Friday 3 November 2017

Biopopulism - The Biopolitical Frameworks of Neopopulisms

The next week seems to be very busy: between 9-11 November 2017 I will participate at Northeastern Political Science Association 49th Annual Conference in Philadelphia, PA. I am going to have a lecture concerning the biopolitical implication of contemporary populism. You can find the abstract of my lecture here and the draft paper on the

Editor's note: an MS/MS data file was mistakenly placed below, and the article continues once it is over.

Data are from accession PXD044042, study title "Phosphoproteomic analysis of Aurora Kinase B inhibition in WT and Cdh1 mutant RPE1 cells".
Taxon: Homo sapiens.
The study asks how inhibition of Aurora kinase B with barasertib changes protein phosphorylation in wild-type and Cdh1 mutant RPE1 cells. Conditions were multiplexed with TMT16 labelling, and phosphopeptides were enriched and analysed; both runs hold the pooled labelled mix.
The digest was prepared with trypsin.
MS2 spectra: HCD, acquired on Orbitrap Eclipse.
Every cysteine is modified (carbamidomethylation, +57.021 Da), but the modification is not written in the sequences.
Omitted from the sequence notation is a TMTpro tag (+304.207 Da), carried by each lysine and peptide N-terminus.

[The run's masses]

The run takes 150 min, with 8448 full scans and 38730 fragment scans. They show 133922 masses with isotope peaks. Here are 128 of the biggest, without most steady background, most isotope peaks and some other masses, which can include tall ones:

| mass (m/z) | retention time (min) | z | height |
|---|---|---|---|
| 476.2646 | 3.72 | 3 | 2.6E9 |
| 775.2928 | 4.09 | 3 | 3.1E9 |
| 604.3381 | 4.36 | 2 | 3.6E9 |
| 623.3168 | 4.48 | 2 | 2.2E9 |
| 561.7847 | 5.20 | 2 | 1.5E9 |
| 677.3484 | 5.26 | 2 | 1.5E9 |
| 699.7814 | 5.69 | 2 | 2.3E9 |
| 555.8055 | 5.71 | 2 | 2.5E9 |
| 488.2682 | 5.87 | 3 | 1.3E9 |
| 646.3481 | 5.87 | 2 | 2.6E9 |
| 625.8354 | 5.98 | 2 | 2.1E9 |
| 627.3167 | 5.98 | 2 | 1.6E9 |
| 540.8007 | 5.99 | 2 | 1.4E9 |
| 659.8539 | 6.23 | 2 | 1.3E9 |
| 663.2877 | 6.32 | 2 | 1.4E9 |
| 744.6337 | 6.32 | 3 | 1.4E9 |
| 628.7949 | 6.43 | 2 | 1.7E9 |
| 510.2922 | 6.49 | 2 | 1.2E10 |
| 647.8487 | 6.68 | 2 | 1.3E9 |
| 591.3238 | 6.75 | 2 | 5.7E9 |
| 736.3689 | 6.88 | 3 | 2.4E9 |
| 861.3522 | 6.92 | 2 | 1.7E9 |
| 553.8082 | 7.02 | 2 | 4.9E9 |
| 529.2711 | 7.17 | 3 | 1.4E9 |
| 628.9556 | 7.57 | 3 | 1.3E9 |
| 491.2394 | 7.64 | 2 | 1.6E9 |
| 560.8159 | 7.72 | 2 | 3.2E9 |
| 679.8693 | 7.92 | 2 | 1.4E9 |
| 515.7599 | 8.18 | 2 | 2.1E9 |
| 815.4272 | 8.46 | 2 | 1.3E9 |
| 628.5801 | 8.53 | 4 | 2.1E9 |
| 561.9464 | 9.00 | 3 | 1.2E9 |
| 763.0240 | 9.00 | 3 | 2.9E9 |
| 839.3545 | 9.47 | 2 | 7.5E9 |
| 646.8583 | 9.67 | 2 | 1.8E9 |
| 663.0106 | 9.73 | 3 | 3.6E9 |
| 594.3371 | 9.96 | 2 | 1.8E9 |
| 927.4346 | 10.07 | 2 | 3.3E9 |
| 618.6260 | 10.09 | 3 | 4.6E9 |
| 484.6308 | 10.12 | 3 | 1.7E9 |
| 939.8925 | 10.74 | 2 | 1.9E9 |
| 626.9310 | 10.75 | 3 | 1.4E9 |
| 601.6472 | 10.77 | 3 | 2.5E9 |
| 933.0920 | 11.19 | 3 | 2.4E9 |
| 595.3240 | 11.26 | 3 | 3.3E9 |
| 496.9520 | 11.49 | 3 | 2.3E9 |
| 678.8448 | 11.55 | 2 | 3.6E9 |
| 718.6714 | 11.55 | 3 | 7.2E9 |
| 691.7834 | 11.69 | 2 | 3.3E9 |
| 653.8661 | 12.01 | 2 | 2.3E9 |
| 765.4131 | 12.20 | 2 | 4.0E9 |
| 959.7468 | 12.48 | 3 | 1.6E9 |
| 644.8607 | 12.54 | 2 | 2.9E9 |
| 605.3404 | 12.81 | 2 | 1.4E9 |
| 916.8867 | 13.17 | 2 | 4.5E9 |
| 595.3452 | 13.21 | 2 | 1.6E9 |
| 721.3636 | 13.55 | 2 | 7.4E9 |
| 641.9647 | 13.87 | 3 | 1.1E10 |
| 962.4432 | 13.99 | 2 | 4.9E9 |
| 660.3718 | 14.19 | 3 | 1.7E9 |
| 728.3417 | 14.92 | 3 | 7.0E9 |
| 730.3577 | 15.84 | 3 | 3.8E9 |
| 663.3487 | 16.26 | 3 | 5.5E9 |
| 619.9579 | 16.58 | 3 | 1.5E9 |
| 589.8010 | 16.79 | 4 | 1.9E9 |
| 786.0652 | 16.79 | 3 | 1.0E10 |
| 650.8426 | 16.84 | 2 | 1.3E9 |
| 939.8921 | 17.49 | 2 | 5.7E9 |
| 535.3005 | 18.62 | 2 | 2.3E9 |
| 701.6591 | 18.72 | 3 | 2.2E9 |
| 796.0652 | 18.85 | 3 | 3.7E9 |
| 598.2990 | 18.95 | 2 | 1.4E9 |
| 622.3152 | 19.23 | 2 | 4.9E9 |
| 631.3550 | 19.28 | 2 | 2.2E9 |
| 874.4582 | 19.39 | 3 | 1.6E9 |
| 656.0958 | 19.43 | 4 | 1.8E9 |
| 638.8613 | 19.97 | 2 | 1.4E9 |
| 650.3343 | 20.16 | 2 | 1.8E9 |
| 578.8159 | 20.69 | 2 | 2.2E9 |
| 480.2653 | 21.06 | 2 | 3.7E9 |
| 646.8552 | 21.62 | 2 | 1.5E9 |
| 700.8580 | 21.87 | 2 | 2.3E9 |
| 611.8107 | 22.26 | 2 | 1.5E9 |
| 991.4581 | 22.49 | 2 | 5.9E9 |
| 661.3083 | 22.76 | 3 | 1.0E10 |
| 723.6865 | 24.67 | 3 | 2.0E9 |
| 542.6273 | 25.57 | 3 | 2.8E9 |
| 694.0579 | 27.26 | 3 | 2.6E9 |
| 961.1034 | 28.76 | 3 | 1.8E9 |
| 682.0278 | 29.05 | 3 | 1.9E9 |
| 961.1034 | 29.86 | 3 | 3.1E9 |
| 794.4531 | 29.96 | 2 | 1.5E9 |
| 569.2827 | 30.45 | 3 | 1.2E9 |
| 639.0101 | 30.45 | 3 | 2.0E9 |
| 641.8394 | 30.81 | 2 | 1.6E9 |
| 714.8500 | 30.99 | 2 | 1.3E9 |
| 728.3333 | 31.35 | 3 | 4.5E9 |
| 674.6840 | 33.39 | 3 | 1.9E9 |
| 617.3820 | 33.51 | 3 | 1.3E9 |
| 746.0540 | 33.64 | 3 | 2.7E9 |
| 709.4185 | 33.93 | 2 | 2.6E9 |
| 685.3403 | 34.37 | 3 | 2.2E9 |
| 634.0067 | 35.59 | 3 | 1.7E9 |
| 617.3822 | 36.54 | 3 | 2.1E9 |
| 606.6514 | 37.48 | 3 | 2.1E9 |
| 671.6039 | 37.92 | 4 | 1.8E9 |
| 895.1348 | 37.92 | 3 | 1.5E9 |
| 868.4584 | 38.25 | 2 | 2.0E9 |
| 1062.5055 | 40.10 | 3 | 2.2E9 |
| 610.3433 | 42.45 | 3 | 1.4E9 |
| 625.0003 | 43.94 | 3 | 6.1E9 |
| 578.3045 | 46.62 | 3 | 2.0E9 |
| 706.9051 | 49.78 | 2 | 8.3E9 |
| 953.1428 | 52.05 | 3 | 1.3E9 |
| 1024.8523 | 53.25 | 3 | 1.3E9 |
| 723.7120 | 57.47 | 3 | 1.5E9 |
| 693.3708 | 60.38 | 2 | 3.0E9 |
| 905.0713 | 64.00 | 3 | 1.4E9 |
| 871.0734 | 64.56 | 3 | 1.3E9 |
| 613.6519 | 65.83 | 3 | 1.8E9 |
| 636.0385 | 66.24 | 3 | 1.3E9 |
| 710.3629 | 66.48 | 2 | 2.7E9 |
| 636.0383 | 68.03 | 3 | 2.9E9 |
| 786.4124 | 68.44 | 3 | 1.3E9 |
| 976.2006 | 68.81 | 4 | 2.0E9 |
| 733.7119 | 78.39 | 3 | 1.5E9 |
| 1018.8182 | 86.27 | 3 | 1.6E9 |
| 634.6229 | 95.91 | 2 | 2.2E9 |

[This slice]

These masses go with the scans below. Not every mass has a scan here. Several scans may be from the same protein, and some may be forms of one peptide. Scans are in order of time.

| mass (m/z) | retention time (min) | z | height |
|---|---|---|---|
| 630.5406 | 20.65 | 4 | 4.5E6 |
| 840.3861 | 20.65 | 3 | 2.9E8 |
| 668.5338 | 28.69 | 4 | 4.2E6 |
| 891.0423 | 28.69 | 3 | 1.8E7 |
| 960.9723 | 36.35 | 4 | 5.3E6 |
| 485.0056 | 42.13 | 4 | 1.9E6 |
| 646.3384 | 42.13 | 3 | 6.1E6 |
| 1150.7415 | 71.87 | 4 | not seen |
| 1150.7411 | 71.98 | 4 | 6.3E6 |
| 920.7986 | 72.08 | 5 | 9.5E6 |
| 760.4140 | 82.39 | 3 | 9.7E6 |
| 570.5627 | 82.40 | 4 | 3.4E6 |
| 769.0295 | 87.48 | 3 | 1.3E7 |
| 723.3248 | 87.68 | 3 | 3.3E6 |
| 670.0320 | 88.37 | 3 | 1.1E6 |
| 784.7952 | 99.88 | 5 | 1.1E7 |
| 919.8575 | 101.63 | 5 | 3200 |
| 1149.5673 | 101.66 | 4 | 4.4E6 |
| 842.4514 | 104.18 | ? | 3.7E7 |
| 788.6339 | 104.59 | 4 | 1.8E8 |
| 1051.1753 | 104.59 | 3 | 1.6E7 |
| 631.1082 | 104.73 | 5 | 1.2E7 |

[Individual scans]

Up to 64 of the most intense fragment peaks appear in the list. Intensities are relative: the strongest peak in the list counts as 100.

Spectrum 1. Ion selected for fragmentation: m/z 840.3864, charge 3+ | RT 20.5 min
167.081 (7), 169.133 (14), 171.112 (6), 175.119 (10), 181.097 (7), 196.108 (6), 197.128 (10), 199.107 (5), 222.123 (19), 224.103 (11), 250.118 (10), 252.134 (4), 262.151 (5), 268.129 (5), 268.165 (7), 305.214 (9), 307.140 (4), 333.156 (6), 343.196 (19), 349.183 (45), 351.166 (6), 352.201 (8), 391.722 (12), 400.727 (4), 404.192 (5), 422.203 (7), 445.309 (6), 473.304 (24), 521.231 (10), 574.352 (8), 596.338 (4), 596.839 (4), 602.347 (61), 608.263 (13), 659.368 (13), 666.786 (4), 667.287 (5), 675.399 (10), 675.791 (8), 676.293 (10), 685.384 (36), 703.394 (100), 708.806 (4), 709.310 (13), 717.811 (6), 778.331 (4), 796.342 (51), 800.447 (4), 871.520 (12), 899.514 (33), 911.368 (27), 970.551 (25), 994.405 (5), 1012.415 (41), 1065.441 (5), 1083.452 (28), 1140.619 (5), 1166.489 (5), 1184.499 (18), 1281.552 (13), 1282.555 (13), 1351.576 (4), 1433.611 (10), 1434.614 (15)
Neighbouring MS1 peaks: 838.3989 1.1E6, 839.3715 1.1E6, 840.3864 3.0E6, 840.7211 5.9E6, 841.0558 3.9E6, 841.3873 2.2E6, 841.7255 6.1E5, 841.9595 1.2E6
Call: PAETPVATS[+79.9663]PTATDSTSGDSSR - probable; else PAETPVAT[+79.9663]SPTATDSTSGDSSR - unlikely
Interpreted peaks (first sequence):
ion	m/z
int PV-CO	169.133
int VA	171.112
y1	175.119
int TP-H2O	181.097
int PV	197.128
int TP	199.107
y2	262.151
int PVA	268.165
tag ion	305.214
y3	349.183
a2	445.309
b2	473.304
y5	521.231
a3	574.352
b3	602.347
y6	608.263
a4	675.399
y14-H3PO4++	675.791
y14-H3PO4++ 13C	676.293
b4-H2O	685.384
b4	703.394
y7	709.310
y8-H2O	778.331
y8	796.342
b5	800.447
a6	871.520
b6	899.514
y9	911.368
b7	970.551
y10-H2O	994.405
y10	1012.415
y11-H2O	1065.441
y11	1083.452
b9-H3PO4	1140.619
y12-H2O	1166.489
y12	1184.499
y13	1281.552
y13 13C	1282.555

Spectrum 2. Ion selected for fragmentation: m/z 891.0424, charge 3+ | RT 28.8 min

This paper is a part of my research project investigating the political theoretical (Antal, 2017a; 2017b) and historical (Antal, 2017c) backgrounds of contemporary populism (neopopulism). I shape populism as a historical phenomenon and elaborate it in the context of Laclau’s theory. According to my hypothesis the populism has entered in its new phase using biopolitics and the discursive implications of biopower (the tools of propaganda, mass media, and moreover nowadays the post-truth, post-factual politics, fake news techniques). This phenomenon can be called, because of its biopolitical implications, as biopopulism which is using biopower to achieve biopolitical objectives. Harsin recognized the biopolitical nature of the post-truth systems: “The proliferating truth games extend biopower into psychopower – managing not simply ideologies, discourses, and bodies in institutional enclosures but attention itself.” (Harsin, 2015: 332.). In my view, there are two directions of biopolitical thinking are applicable to populism (Lemke, 2011). On the one hand, the state biological and racist form of biopower, which conceives life as the basis of politics. I will analyze here the main assumptions of Nationals Socialist biopopulism and demonstrate through the Hungarian example the nature of Communist biopopulism. On the other hand, populism has been analyzed here according to the three leading biopolitical narratives in the field of social and critical theory: the concept of Michel Foucault, Giorgio Agamben, Michael Hardt and Antonio Negri. I will put forward here a hypothesis concerning the biopolitical nature of contemporary populisms especially the populism of the nationalist right-wing. In my view, there is a remarkable tendency in the field of neopopulisms which use the biopower of modern state to regulate the human life, create a permanent state of exceptions and try to occupy the biopolitical production of financial capitalism. Furthermore, this paper will conclude bionationalism as a threat caused by biopopulism.